While most people can safely rent a stand-up paddleboard and go on their own (or with a group of family or friends) their first time out, going on a tour is a good option if you are feeling a little bit apprehensive about paddling for the first time. Most tours begin with a brief instruction period, and the guide will make sure everyone feels comfortable before heading away from the dock.
10 Tips for Safe and Successful Stand-Up Paddleboarding
To get the most out of your stand-up paddleboarding experience (and to make sure you’ll want to go again), you’ll want to make sure you’re prepared. You’ll also want to take some precautions. With this in mind, here are 10 tips for safe and successful stand-up paddling in Charleston:
1. Start Slow and Low
Getting on a stand-up paddleboard for the first time can be a little unnerving. Our best advice is to start slow and low. Rather than standing up right away, start out kneeling. This will help you get a feel for your SUP and paddle. Paddle around for a while, maybe 5 or 10 minutes, until you start to feel comfortable.
Plus, standing up is easier once you’re underway. This is because stand-up paddleboards are most stable when they are gliding straight ahead.
2. Be Sure to Put On Your SUP Leash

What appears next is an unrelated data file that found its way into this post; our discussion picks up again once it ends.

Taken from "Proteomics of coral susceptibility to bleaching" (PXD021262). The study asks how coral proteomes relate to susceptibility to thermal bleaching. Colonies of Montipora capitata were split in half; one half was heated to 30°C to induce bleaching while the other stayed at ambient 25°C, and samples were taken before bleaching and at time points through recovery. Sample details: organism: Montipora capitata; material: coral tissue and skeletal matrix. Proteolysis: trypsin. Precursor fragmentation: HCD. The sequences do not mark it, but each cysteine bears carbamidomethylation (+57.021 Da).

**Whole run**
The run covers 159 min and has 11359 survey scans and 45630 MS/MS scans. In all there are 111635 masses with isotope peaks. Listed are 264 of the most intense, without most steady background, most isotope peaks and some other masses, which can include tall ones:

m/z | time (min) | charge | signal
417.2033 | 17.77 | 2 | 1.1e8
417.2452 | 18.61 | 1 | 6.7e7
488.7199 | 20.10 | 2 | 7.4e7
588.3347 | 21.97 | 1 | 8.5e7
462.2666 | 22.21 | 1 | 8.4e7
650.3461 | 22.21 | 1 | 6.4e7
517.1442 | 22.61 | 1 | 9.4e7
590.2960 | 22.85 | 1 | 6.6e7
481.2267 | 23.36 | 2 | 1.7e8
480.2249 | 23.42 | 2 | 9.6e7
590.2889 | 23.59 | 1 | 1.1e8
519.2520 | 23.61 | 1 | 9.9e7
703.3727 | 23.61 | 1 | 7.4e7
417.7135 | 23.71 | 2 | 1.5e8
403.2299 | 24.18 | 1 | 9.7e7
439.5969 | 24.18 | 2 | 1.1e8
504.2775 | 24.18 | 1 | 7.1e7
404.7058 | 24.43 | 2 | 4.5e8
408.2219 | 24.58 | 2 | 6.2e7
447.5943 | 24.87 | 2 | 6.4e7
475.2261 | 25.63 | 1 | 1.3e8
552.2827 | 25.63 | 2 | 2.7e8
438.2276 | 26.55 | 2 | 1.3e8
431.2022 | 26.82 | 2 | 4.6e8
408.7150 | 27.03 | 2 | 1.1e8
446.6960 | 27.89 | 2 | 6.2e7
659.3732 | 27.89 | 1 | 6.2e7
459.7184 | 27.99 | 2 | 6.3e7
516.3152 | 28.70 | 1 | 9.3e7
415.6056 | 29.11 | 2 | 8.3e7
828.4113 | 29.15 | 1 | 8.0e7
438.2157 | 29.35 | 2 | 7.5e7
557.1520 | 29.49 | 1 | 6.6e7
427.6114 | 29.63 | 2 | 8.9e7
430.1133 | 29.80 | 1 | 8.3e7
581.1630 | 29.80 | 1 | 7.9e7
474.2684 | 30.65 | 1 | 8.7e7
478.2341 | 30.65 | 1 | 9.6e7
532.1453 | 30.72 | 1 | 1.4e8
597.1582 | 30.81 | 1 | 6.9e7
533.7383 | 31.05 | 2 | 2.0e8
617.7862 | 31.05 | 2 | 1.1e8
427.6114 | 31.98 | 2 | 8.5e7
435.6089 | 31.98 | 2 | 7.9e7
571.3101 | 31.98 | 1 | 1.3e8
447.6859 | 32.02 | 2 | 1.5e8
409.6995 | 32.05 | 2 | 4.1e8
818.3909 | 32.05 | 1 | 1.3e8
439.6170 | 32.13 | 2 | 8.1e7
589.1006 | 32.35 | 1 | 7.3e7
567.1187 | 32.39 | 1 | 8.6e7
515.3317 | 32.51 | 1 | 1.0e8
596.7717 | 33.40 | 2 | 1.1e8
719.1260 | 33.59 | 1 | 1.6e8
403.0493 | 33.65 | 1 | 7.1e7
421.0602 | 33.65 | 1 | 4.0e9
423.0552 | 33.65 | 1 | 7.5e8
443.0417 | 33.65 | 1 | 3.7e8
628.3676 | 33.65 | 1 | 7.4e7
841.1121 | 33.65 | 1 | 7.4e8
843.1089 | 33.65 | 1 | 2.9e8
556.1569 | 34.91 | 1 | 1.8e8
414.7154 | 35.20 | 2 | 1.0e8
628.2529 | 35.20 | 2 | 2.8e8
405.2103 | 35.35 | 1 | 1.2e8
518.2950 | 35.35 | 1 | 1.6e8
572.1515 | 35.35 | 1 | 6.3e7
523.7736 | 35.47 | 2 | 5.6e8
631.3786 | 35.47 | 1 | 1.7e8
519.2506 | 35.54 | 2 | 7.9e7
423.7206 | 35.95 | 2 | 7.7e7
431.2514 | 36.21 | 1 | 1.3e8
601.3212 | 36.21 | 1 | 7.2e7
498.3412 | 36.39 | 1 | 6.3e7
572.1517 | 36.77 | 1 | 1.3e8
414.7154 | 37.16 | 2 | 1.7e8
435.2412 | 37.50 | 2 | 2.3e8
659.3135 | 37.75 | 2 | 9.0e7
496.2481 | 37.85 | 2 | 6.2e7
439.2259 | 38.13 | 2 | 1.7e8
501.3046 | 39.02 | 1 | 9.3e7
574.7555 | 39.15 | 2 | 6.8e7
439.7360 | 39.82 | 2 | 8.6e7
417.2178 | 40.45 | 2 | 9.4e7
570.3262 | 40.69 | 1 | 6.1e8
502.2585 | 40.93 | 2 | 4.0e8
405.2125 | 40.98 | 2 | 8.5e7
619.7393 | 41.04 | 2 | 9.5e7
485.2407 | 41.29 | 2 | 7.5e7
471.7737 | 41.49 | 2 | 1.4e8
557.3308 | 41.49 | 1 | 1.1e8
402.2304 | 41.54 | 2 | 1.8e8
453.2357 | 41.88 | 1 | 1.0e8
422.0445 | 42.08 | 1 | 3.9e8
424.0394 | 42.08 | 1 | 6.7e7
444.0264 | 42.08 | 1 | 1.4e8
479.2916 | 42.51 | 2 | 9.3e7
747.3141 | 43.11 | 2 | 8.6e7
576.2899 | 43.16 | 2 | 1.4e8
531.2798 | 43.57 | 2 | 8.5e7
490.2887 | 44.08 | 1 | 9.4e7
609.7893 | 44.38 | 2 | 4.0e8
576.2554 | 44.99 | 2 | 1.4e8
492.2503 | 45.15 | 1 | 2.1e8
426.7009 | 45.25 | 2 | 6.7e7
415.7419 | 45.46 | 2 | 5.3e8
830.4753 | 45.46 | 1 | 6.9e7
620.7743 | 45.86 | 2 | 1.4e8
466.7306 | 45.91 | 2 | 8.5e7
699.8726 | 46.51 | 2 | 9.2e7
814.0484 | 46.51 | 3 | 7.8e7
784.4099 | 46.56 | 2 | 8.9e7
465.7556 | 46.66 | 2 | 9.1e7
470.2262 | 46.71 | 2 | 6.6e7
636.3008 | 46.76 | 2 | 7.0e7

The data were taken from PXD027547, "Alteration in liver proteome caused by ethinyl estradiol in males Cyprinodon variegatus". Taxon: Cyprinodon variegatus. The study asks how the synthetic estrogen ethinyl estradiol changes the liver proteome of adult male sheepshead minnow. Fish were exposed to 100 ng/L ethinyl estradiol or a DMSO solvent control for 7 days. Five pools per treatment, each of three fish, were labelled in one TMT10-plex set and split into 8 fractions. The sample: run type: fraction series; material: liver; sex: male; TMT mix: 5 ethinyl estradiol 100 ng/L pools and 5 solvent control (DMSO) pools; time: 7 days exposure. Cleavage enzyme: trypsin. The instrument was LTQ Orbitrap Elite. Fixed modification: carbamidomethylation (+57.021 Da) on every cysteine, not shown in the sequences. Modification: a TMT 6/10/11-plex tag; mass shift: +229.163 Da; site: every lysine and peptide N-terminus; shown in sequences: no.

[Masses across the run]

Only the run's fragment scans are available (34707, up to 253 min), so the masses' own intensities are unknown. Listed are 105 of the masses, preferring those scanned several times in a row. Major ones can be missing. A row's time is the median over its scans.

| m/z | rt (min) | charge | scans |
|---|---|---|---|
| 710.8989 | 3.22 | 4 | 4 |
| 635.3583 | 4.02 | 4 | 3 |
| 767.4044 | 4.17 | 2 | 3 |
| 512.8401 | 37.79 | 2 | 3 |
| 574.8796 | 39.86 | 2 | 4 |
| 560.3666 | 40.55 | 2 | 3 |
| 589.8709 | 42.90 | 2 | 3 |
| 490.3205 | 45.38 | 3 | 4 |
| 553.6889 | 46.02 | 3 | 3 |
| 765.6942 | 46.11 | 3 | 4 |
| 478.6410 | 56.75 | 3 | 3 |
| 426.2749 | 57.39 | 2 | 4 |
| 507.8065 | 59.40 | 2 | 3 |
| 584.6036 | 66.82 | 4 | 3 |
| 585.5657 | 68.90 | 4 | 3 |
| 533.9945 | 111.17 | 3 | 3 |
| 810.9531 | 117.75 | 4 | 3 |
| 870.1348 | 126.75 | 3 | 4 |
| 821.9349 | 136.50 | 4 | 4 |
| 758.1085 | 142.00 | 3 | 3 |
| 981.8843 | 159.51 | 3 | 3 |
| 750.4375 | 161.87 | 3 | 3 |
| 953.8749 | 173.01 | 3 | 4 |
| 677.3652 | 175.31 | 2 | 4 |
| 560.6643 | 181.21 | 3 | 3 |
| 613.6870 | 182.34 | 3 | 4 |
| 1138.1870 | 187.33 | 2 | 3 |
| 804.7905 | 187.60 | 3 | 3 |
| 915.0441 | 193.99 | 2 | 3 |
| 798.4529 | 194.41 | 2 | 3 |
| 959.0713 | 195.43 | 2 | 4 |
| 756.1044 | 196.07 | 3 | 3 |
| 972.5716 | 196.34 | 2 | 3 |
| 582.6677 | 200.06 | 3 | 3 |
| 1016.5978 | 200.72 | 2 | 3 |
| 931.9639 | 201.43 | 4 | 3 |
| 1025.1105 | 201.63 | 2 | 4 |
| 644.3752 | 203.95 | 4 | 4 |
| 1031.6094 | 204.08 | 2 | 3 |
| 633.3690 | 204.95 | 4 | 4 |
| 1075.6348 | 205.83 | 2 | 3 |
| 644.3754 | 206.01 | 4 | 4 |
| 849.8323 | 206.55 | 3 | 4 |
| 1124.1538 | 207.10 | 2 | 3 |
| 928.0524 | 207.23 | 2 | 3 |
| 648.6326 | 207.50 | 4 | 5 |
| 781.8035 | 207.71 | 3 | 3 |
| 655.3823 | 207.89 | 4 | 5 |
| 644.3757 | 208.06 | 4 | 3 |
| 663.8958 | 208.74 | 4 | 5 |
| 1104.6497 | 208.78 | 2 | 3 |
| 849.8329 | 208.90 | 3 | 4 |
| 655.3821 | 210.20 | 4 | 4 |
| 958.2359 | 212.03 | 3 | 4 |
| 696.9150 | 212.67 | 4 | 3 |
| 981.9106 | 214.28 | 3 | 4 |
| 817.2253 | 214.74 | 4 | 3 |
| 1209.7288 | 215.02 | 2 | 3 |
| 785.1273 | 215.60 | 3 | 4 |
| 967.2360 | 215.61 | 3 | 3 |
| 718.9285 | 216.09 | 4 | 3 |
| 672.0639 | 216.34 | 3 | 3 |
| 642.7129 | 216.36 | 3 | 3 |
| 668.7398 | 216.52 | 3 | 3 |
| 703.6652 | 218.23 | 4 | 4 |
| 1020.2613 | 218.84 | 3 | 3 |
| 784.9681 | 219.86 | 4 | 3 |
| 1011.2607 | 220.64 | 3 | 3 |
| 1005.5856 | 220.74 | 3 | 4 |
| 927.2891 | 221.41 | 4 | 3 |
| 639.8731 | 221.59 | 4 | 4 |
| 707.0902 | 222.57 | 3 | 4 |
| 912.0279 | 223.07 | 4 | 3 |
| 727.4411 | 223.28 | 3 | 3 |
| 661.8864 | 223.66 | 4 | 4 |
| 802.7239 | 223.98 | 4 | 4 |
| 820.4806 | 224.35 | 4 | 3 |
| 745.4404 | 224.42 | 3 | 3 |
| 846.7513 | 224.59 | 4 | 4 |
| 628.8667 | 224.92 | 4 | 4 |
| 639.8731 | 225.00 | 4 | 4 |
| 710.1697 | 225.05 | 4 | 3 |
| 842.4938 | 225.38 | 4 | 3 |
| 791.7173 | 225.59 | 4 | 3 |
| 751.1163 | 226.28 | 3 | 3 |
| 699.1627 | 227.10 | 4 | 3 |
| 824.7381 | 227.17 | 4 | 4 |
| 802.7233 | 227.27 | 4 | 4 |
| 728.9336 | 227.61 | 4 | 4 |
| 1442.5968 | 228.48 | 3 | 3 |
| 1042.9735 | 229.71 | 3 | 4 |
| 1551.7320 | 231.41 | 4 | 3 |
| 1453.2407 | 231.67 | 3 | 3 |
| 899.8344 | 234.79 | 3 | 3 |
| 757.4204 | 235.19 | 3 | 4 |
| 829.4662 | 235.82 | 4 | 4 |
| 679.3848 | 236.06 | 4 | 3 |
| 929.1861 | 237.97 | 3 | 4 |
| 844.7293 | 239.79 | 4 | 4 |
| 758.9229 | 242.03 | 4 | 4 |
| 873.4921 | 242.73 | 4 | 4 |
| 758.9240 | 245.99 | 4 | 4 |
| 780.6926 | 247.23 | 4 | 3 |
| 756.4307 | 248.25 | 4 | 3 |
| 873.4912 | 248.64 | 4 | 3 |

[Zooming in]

Your rental SUP (or the SUP you buy) should come with a leash. Be sure to use it. While you most likely aren’t going to fall, if you do fall, having the leash around your ankle will make sure you can get back to your SUP.
If you need to get on your SUP from the water, get directly behind it. Grab the rails firmly as far forward as you can, then pull yourself up from the back. Get back to your kneeling position, then stand up again when you’re ready.
3. Don’t Be Afraid to Ask Questions
The stand-up paddleboard retailers and rental companies in Charleston are all extremely helpful. So, if you have any questions, don’t be afraid to ask. You definitely aren’t the first one to wonder what you’re wondering, and it is always best to make sure you are comfortable with your level of knowledge.
4. Keep Looking Forward
When stand-up paddling in Charleston, you should keep looking forward as much as you can. While you’ll get comfortable turning your head eventually, many people find that looking around—and especially looking behind them—throws them off balance.
5. Know Your Route (and Tell Someone Your Plans)
Any time you go out on coastal waters—whether boating, kayaking, or SUPing—it is important to know your route. It is also important to let someone know where you’re going and when you’ll be back. This is for your safety; and, again, it is always better to be safe than sorry.
Keep in mind that stand-up paddleboarding is a workout. It uses muscles throughout your body, and it is much more tiring than kayaking—especially if you’re new to SUP paddling. If you’re a beginner, plan to be back where you started in no more than an hour. If you’re still good to go, you can always turn around and go again.
6. Check the Tide, Swell, and Weather Conditions